CNN LIVE EVENT/SPECIAL
Strike on Iraq: A Peak at Baghdad Under Siege
Aired March 22, 2003 - 03:33 ET
THIS IS A RUSH TRANSCRIPT. THIS COPY MAY NOT BE IN ITS FINAL FORM AND MAY BE UPDATED.
ANDERSON COOPER, CNN ANCHOR: Well, Carol, about an hour-and-a- half ago we had a press conference from the Iraqi Information Minister Mohammed Saeed al-Sahaf. He made various claims. Viewers can interpret them as they will. We're going to check in right now with Alain de Chalvron, with our French TV Channel 2. He is live in Baghdad.
Alain, can you hear me?
ALAIN DE CHALVRON, CHANNEL 2 (FRANCE): Yes.
COOPER: Very good.
DE CHALVRON: Good morning, good night, I don't know what exactly the time...
COOPER: Well, it's 3:30 A.M. here. I know it's eight hours ahead in Baghdad where you're at. What have you seen today in terms of damage from the missile attacks, the bomb attacks so far?
DE CHALVRON: Yes. You know that it's very difficult to go around and around in the city of Baghdad. We cannot go simply and it's must tougher now even the way they act with us, I mean, in the Ministry of Information. But there is something they can any way not hide is what happened in the center of Baghdad. The first bombing yesterday, as its target, the presidential complex inside Baghdad. And this is, of course, what we can see. It has -- some of the building of this complex.
COOPER: Have you seen how badly it was hit? We are looking at some pictures with an enormous hole in this building. It seems the building is still standing. Have you seen other buildings, how badly they were hit?
DE CHALVRON: Well, some of the buildings have been hit, but we don't see really how they have been hit. We see them from quite far away, that's all.
COOPER: OK. In this press conference which happened about an hour-and-a-half ago, the information minister in Iraq has made a claim that more than 200 civilians have been injured in Baghdad. And he offered to take people to see these civilians. Has that in fact happened? Have you seen any of these alleged 207-odd civilians injured?
DE CHALVRON: No. I didn't see anybody. But this is what the Ministry of Information said, that it's obviously true. I think the bombing was very tough. And now at this moment some journalists are in the hospitals precisely to see the victims of these bombings.
COOPER: I think there are some people who would question whether something that the Ministry of Information said is necessarily and obviously true. He also made the claim that only 19 missiles have actually hit. And he said that they've only hit in a very small area. Does that jibe with what you have seen, what you have witnessed of the bombing thus far?
DE CHALVRON: You know, this is very difficult to see. All I can say is that the bombing was very, very tough. It's the center of Baghdad, but it's also the suburbs of the city. But it was really very difficult to count the bombings.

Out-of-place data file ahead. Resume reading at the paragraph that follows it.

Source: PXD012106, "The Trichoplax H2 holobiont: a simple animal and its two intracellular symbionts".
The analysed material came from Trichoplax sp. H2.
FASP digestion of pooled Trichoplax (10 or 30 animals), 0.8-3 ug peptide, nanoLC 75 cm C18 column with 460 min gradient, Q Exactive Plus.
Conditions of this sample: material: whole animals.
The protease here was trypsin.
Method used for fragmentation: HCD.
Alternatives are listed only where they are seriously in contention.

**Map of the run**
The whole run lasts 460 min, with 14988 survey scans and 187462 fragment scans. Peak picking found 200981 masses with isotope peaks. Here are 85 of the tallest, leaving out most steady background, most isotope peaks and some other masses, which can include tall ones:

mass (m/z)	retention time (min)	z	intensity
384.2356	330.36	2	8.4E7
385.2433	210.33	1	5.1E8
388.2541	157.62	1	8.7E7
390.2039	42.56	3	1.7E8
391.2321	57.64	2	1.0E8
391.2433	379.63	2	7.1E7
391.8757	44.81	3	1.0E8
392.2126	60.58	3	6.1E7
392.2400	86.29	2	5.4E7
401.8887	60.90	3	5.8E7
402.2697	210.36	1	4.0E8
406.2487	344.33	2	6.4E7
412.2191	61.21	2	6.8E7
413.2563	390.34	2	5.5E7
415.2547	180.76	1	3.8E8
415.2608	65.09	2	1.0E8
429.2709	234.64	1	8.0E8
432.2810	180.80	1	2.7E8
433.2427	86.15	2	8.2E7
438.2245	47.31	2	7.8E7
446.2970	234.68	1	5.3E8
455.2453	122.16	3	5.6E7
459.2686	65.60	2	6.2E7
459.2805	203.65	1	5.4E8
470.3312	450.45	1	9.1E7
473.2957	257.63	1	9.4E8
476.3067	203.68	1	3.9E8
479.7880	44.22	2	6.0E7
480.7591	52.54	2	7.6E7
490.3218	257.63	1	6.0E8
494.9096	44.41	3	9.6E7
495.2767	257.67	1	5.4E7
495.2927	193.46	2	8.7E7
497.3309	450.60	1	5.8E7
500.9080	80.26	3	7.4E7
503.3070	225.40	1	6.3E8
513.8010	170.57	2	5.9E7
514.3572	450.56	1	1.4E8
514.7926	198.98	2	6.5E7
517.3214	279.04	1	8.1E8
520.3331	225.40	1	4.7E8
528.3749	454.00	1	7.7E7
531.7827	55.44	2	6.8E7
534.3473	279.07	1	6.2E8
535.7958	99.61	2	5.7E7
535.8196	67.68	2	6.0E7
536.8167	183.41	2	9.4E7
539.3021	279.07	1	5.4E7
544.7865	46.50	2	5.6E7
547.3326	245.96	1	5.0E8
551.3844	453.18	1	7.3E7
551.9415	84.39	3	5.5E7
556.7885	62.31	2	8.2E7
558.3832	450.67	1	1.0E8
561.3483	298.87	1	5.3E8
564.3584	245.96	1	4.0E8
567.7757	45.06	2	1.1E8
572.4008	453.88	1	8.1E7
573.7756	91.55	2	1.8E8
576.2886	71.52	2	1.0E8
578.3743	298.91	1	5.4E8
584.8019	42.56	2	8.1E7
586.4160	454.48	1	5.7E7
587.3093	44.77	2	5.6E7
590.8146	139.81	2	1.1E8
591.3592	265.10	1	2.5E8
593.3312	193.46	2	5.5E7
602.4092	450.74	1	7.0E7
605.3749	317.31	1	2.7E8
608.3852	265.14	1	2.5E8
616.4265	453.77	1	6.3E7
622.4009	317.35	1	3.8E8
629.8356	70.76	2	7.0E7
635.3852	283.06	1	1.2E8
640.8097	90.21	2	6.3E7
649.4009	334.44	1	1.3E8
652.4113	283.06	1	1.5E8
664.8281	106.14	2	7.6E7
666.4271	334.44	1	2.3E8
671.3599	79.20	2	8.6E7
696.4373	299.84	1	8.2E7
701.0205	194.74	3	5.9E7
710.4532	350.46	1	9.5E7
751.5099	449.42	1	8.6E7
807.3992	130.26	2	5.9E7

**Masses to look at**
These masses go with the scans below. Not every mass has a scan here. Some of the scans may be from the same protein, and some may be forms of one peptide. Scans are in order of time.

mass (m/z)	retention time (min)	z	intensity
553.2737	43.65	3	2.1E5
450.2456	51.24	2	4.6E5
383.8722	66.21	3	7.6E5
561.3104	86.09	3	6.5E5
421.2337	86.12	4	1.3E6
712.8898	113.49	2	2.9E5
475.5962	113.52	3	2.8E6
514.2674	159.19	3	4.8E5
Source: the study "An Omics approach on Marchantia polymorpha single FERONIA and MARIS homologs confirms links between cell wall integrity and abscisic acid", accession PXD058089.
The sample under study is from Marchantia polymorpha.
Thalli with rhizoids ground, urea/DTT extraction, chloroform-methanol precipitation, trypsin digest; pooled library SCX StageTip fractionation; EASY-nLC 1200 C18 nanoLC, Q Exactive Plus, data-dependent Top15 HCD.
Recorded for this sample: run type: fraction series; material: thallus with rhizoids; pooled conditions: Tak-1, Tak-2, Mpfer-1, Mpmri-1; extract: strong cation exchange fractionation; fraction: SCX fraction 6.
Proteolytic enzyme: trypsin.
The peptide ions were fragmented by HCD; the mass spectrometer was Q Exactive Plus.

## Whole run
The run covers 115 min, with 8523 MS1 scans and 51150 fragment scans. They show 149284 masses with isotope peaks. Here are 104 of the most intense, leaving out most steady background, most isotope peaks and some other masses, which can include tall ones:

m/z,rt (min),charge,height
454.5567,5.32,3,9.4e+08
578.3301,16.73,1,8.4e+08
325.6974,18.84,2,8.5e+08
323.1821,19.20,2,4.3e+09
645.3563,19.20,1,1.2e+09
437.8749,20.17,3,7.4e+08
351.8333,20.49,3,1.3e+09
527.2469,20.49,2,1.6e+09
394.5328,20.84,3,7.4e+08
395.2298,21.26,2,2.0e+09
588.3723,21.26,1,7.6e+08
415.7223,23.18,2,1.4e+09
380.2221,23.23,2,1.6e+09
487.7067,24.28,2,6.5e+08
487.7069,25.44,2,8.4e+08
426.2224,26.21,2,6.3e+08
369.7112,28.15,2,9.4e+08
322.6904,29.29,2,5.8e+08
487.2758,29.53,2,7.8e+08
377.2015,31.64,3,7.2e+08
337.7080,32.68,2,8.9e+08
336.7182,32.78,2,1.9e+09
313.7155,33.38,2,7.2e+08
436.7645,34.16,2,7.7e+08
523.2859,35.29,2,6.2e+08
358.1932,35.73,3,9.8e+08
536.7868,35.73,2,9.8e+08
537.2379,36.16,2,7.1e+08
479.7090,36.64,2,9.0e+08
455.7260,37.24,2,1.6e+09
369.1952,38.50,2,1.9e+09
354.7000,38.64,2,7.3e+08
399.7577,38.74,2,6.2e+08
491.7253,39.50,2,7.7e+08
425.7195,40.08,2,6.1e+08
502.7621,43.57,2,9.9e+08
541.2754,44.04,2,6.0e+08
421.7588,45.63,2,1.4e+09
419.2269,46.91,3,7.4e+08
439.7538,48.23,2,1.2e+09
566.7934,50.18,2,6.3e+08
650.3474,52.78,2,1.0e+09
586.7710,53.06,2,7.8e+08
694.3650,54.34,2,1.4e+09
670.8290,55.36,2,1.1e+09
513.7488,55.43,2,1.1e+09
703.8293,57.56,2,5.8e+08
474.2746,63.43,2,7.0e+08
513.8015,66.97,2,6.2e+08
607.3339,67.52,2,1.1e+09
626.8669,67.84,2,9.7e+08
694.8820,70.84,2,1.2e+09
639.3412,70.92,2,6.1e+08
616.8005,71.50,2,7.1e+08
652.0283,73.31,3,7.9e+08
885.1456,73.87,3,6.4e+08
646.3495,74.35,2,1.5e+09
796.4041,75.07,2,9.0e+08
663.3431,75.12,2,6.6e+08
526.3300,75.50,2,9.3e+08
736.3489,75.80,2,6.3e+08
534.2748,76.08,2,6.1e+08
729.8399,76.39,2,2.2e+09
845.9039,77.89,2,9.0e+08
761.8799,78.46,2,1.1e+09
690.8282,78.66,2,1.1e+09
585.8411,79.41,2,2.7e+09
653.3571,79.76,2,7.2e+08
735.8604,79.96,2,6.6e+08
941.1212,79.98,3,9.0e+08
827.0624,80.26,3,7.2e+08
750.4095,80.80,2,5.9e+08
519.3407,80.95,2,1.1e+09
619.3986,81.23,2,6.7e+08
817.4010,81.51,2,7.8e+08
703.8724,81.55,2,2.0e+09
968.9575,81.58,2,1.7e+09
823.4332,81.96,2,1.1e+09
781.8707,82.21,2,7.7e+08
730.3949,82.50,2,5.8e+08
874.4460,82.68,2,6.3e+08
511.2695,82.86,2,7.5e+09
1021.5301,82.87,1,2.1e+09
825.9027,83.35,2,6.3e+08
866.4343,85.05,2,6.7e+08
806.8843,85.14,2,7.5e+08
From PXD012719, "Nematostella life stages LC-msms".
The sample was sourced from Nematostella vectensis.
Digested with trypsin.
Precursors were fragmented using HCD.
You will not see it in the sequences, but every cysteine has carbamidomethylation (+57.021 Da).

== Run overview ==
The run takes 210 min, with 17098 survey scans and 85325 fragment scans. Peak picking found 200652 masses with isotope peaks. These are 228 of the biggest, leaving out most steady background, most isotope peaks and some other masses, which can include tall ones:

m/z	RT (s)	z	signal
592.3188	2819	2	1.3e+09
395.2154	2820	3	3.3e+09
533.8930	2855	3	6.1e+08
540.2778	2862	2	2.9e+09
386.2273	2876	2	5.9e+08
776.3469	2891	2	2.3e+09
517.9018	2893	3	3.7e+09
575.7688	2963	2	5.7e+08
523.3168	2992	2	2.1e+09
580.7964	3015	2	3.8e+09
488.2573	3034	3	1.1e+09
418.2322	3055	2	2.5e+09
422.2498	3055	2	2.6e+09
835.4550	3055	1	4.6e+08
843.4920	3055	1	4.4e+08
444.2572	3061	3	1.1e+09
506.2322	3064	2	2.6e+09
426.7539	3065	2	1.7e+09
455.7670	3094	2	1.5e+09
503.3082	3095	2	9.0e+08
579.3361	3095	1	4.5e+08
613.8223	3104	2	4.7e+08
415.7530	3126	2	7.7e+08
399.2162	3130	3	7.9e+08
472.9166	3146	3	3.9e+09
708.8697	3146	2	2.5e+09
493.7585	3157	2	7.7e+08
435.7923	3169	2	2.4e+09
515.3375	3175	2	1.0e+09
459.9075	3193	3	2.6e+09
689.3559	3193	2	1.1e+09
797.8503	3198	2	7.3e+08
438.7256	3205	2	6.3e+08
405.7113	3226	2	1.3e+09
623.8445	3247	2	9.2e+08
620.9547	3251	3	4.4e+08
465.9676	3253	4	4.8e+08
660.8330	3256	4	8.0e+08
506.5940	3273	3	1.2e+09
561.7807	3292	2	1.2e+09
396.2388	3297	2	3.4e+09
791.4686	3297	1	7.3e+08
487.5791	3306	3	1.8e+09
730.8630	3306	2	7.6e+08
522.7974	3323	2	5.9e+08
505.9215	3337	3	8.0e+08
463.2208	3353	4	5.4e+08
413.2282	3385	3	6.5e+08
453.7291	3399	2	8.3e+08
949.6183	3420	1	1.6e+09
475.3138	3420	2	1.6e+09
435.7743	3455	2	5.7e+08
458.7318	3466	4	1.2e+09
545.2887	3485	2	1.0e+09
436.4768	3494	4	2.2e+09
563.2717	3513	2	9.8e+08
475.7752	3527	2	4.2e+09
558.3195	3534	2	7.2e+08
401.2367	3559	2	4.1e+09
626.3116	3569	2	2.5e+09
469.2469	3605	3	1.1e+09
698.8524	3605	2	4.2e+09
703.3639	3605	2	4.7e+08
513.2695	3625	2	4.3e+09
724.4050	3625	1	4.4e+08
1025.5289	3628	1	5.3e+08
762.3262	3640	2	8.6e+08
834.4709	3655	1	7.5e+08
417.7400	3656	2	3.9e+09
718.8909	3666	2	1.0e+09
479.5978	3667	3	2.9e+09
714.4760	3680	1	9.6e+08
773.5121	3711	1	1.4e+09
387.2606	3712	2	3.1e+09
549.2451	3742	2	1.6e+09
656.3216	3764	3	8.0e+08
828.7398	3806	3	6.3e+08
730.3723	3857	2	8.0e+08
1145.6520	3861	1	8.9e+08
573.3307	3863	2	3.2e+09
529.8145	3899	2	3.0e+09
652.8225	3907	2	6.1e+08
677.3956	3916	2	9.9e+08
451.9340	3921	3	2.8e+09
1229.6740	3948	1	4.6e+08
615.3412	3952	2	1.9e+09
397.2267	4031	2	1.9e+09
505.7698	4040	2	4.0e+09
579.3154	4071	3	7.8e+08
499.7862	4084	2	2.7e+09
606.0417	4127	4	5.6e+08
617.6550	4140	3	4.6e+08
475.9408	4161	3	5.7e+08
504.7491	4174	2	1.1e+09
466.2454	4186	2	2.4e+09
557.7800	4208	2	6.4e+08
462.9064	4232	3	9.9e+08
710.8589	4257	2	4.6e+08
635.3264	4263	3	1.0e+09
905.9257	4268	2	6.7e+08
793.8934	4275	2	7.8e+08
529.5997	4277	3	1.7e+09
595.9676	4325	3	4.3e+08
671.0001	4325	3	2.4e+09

COOPER: I know it's really tough moving around. And I know you're really not able to move. Have you been able to see anyone on the streets? What is the mood in Baghdad at this hour?
DE CHALVRON: Yes. This is the surrealistic aspect of Baghdad, is that life is almost normal now. It was a very tough night but now you have cars in the street, people working, some shops reopened. They are living quite normally after a nightmare night.
COOPER: Tell us a little bit what the bombing was like for you as you watched it, as you felt it, and I imagine you did feel it, what was it like?
DE CHALVRON: Sorry, I don't hear you.
COOPER: I'm sorry, let me just repeat the question.
DE CHALVRON: Hello?
COOPER: Do you hear me, Alain?
DE CHALVRON: Yes, now I can hear you.
COOPER: Tell me, I'm interested just from your personal perspective what it was like being in the -- being -- watching that bombing and feeling it? And I would imagine you felt it because the percussions from what I understand could be felt in quite a wide swath. What was it like, personally, your experience?
DE CHALVRON: Oh, it was very, very tough, especially the bombing just on the river side. We are on the other side of the river. But it was maybe 200 meters from the bombings. And it was really very hard, very tough and we heard a lot at that time.
COOPER: Were you actually able to witness it? Were you in a bunker of any kind? Where were you?
DE CHALVRON: We are broadcasting from the roof of the Ministry of Information where all the S&Gs (ph) are.
COOPER: OK. And have -- I'm interested to hear how you would categorize the amount of anti-aircraft weaponry you saw in terms of the resistance that was offered. Is there anything you -- how would you characterize it?
DE CHALVRON: Well, there was a lot of anti-aircraft shootings from the Iraqi forces, but you know, we didn't see even the planes. So they were certainly very high. And any anti-aircraft defense in this case is not efficient.
COOPER: How have things changed in the amount of time that you have been in Baghdad? How was today different than yesterday and the week before? I know you said it is surreal. Surreal in what sense, in what way?
DE CHALVRON: Well, the city is, I could say, quite normal, as it would be, for instance, a Friday. Of course, one week ago it was overcrowded, difficult traffic and things like that. Now the traffic is very easy. But the city is not closed. There is no curfew, you know? The people are living more or less normally after the bombings.
COOPER: All right. Alain de Chalvron with French TV Channel 2, I appreciate you joining us live from Baghdad. Thanks very much.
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